Review of Precepts study – Hebrews, Part 1

I have wanted to do a Precept study for years. I’ve done the Kay Arthur inductive study guides and enjoyed them but longed to dig deeper and do an actual Precept study. It just never worked out to be part of one. Earlier this year when I knew I would not be doing Bible Study Fellowship (BSF) in the Fall, I was eager to finally join a Precept study at a church a few miles from our home. However, they were going to be doing part 2 of Hebrews. So I decided to do part 1 on my own over the summer so I wouldn’t be lost. As I did the study over the summer, I came to the realization that I would not be able to keep up with the Precept study in the fall, as I would be leading a ladies’ study on Wed. mornings and for 6 weeks be also teaching a Sunday School class (not to mention a 2 weeks missions trip). At that point, I decided to continue doing the study even though I wouldn’t be able to continue with it in the fall.
Starting off, I absolutely LOVED the Precept study of Hebrews. The first few weeks involve reading through the whole book of Hebrews several times. This is how Bible study should be! Immersing yourself in the book, getting the full context. But as the study progressed and started digging into the individual chapters, there began to be a lot of cross-referencing. Now cross-referencing is important while studying the Bible; it’s important to compare Scripture with Scripture. But this seemed to be excessive and unnecessary. I finally began skipping some of the cross-referencing, feeling like it was taking away from the Hebrews passage rather than adding to it. As I neared the end of the study, I also noticed that it seemed like the cross-references were being used to push a particular meaning on the passage and to try to steer the studier towards a particular interpretation, rather than letting the text speak for itself. That is a problem with study guides, the theology of the writer can bleed through and affect the person studying.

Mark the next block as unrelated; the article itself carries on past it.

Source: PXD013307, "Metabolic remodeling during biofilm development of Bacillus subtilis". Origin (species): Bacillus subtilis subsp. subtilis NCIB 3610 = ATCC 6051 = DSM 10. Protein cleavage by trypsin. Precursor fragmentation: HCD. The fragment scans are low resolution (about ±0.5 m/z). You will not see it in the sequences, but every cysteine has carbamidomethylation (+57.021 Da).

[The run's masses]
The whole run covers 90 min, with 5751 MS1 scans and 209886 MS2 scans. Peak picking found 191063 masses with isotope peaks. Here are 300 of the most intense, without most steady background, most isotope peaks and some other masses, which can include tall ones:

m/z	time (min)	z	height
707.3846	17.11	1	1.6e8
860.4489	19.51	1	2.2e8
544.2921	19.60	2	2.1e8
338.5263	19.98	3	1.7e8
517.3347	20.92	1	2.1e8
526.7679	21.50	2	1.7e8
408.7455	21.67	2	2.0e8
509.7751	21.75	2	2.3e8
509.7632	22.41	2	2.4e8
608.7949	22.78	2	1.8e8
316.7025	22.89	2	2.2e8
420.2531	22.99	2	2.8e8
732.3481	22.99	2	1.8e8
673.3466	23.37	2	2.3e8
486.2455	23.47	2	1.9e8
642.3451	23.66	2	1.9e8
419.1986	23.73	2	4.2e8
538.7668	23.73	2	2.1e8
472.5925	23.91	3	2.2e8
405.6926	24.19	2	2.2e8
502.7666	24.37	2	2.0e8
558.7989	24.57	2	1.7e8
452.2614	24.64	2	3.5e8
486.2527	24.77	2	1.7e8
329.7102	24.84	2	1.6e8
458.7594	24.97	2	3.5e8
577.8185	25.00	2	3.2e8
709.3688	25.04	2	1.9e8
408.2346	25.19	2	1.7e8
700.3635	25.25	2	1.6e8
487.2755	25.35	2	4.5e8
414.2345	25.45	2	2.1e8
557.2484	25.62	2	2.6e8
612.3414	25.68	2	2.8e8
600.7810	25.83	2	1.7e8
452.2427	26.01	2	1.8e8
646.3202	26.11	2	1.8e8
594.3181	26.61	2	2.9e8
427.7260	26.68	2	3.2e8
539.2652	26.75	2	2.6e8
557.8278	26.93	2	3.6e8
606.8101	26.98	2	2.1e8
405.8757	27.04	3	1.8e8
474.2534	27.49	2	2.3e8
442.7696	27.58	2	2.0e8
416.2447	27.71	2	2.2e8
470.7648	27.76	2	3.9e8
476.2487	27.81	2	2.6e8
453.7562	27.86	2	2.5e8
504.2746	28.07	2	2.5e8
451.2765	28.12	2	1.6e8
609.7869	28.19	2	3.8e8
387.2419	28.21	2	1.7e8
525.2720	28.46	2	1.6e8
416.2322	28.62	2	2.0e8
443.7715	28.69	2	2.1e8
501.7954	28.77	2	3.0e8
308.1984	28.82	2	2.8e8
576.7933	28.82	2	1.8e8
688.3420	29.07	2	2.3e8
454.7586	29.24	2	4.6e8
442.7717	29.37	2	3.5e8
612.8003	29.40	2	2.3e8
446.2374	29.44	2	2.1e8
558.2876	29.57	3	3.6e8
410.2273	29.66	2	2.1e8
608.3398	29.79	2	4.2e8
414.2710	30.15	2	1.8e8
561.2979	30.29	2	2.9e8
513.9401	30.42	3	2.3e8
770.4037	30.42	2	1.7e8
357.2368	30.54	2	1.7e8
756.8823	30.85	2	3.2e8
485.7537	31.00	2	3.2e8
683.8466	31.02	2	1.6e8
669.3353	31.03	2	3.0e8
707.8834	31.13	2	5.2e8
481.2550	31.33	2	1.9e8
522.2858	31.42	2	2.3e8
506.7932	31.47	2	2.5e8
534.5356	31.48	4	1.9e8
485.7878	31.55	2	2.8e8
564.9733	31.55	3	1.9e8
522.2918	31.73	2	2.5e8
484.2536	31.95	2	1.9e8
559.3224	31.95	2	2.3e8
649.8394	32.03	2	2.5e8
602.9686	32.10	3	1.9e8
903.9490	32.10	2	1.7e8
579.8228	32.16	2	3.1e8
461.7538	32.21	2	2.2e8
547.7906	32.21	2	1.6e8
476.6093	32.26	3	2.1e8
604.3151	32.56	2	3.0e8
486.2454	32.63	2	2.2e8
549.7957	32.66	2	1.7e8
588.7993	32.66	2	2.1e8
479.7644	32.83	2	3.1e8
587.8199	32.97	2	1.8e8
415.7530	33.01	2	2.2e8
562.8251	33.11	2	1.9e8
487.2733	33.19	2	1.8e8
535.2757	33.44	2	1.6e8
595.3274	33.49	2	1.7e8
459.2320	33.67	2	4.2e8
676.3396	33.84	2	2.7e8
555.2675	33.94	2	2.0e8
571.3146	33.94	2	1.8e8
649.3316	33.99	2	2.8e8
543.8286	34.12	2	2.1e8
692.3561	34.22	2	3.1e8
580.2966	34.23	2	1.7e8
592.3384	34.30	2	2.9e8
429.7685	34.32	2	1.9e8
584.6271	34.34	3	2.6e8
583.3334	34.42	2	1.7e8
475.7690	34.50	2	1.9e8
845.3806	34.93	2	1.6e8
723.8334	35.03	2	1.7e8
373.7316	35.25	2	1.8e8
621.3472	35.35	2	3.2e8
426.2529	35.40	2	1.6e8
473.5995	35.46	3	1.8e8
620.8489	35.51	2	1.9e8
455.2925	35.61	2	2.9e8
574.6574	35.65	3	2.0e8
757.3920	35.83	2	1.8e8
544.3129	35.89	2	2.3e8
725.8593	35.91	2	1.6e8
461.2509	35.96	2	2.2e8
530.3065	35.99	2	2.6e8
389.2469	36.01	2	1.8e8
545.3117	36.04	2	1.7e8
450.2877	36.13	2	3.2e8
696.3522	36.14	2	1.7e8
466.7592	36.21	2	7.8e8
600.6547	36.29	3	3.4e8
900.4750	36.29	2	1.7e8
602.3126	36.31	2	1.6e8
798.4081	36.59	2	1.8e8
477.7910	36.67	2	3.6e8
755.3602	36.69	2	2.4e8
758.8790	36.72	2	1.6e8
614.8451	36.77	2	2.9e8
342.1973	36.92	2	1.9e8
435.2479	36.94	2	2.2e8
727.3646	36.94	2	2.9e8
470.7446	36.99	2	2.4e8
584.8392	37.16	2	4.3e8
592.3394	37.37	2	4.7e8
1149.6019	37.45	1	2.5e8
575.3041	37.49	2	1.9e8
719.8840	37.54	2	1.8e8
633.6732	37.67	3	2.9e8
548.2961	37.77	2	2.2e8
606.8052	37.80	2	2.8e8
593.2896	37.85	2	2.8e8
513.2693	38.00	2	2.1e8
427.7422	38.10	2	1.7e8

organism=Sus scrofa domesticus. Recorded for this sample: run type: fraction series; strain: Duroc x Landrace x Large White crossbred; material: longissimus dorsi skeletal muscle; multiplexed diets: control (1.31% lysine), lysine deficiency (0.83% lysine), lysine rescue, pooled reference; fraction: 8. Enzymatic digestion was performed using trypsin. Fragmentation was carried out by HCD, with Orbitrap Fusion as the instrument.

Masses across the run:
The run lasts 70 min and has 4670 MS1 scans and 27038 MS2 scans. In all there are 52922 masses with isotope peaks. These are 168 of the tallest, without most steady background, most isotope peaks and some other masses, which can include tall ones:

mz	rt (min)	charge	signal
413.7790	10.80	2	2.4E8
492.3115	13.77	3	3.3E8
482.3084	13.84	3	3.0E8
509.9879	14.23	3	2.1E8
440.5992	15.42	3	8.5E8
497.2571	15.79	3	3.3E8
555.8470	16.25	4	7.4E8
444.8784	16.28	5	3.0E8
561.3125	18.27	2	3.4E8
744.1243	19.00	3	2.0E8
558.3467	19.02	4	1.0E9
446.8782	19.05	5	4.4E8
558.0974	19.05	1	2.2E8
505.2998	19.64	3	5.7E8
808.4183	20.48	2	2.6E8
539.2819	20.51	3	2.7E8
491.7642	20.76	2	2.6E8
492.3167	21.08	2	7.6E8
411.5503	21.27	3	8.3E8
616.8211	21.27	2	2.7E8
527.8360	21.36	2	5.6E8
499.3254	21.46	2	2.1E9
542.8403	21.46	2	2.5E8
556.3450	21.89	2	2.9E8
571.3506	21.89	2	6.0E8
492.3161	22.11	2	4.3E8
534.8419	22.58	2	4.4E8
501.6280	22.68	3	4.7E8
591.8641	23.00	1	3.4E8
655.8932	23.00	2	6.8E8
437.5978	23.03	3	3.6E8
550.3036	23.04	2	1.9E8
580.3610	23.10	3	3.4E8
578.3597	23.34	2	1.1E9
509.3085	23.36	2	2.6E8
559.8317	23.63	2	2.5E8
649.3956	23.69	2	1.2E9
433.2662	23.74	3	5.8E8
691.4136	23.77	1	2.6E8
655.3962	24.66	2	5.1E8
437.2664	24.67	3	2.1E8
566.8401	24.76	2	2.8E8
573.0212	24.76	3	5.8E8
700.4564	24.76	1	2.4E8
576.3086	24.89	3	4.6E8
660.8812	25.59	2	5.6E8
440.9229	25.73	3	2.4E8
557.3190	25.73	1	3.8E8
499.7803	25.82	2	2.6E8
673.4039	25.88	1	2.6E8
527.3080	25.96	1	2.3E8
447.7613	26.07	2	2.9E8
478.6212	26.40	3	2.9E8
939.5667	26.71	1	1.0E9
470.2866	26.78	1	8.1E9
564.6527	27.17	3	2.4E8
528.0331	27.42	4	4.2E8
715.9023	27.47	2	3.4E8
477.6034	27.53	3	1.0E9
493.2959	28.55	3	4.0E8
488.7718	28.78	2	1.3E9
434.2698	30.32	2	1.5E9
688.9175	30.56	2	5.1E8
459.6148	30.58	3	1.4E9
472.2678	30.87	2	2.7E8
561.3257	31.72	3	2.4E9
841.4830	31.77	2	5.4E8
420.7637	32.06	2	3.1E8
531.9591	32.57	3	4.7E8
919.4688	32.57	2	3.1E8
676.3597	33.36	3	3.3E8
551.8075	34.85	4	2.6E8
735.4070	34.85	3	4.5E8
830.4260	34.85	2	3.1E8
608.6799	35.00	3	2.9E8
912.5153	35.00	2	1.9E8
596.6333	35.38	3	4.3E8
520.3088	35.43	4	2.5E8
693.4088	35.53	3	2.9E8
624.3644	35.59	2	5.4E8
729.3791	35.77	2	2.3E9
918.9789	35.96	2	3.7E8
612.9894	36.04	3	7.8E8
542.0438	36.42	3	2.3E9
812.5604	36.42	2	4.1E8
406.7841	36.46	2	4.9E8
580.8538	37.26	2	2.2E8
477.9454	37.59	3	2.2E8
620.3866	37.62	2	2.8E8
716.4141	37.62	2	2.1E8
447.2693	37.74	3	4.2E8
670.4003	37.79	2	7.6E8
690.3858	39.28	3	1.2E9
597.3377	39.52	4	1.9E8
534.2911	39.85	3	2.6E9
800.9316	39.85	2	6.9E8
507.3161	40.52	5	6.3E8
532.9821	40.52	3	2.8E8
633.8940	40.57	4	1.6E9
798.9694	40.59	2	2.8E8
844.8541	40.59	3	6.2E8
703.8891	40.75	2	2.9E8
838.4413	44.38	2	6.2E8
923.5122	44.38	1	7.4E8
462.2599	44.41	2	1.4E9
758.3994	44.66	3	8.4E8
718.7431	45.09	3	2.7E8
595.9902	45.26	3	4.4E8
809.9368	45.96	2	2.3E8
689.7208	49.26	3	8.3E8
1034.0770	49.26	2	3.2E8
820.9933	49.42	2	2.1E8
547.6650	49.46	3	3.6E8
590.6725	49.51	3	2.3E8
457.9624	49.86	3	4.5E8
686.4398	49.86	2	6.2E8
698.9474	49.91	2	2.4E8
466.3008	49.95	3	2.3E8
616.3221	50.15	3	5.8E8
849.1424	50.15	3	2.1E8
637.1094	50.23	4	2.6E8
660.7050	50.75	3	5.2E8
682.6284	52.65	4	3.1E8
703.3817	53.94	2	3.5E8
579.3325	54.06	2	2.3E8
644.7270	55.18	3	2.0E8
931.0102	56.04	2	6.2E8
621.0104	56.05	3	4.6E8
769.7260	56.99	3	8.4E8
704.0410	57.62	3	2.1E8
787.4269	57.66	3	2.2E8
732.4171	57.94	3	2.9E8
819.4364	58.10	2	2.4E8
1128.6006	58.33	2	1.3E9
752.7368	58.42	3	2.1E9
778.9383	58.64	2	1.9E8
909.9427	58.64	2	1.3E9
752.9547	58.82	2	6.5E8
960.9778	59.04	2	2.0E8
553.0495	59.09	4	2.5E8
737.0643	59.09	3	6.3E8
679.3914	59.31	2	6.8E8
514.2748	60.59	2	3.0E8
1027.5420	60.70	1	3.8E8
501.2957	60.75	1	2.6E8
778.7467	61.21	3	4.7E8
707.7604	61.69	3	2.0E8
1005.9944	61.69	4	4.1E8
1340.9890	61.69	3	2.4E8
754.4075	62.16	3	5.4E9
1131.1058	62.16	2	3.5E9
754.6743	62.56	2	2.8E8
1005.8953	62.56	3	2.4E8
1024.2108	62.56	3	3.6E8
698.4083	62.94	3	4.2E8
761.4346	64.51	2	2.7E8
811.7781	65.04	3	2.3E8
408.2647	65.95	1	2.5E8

I wouldn’t necessarily not recommend a Precept study at this point, but I’m not eager to do another one. I would caution when doing one to be mindful of an agenda or particular interpretation being pushed on the passage. It’s important to know how to study the Bible for oneself so one isn’t dependent on others or on study guides to study the Bible. For a brief overview of the inductive study method, here is a series of posts on How to Study the Bible.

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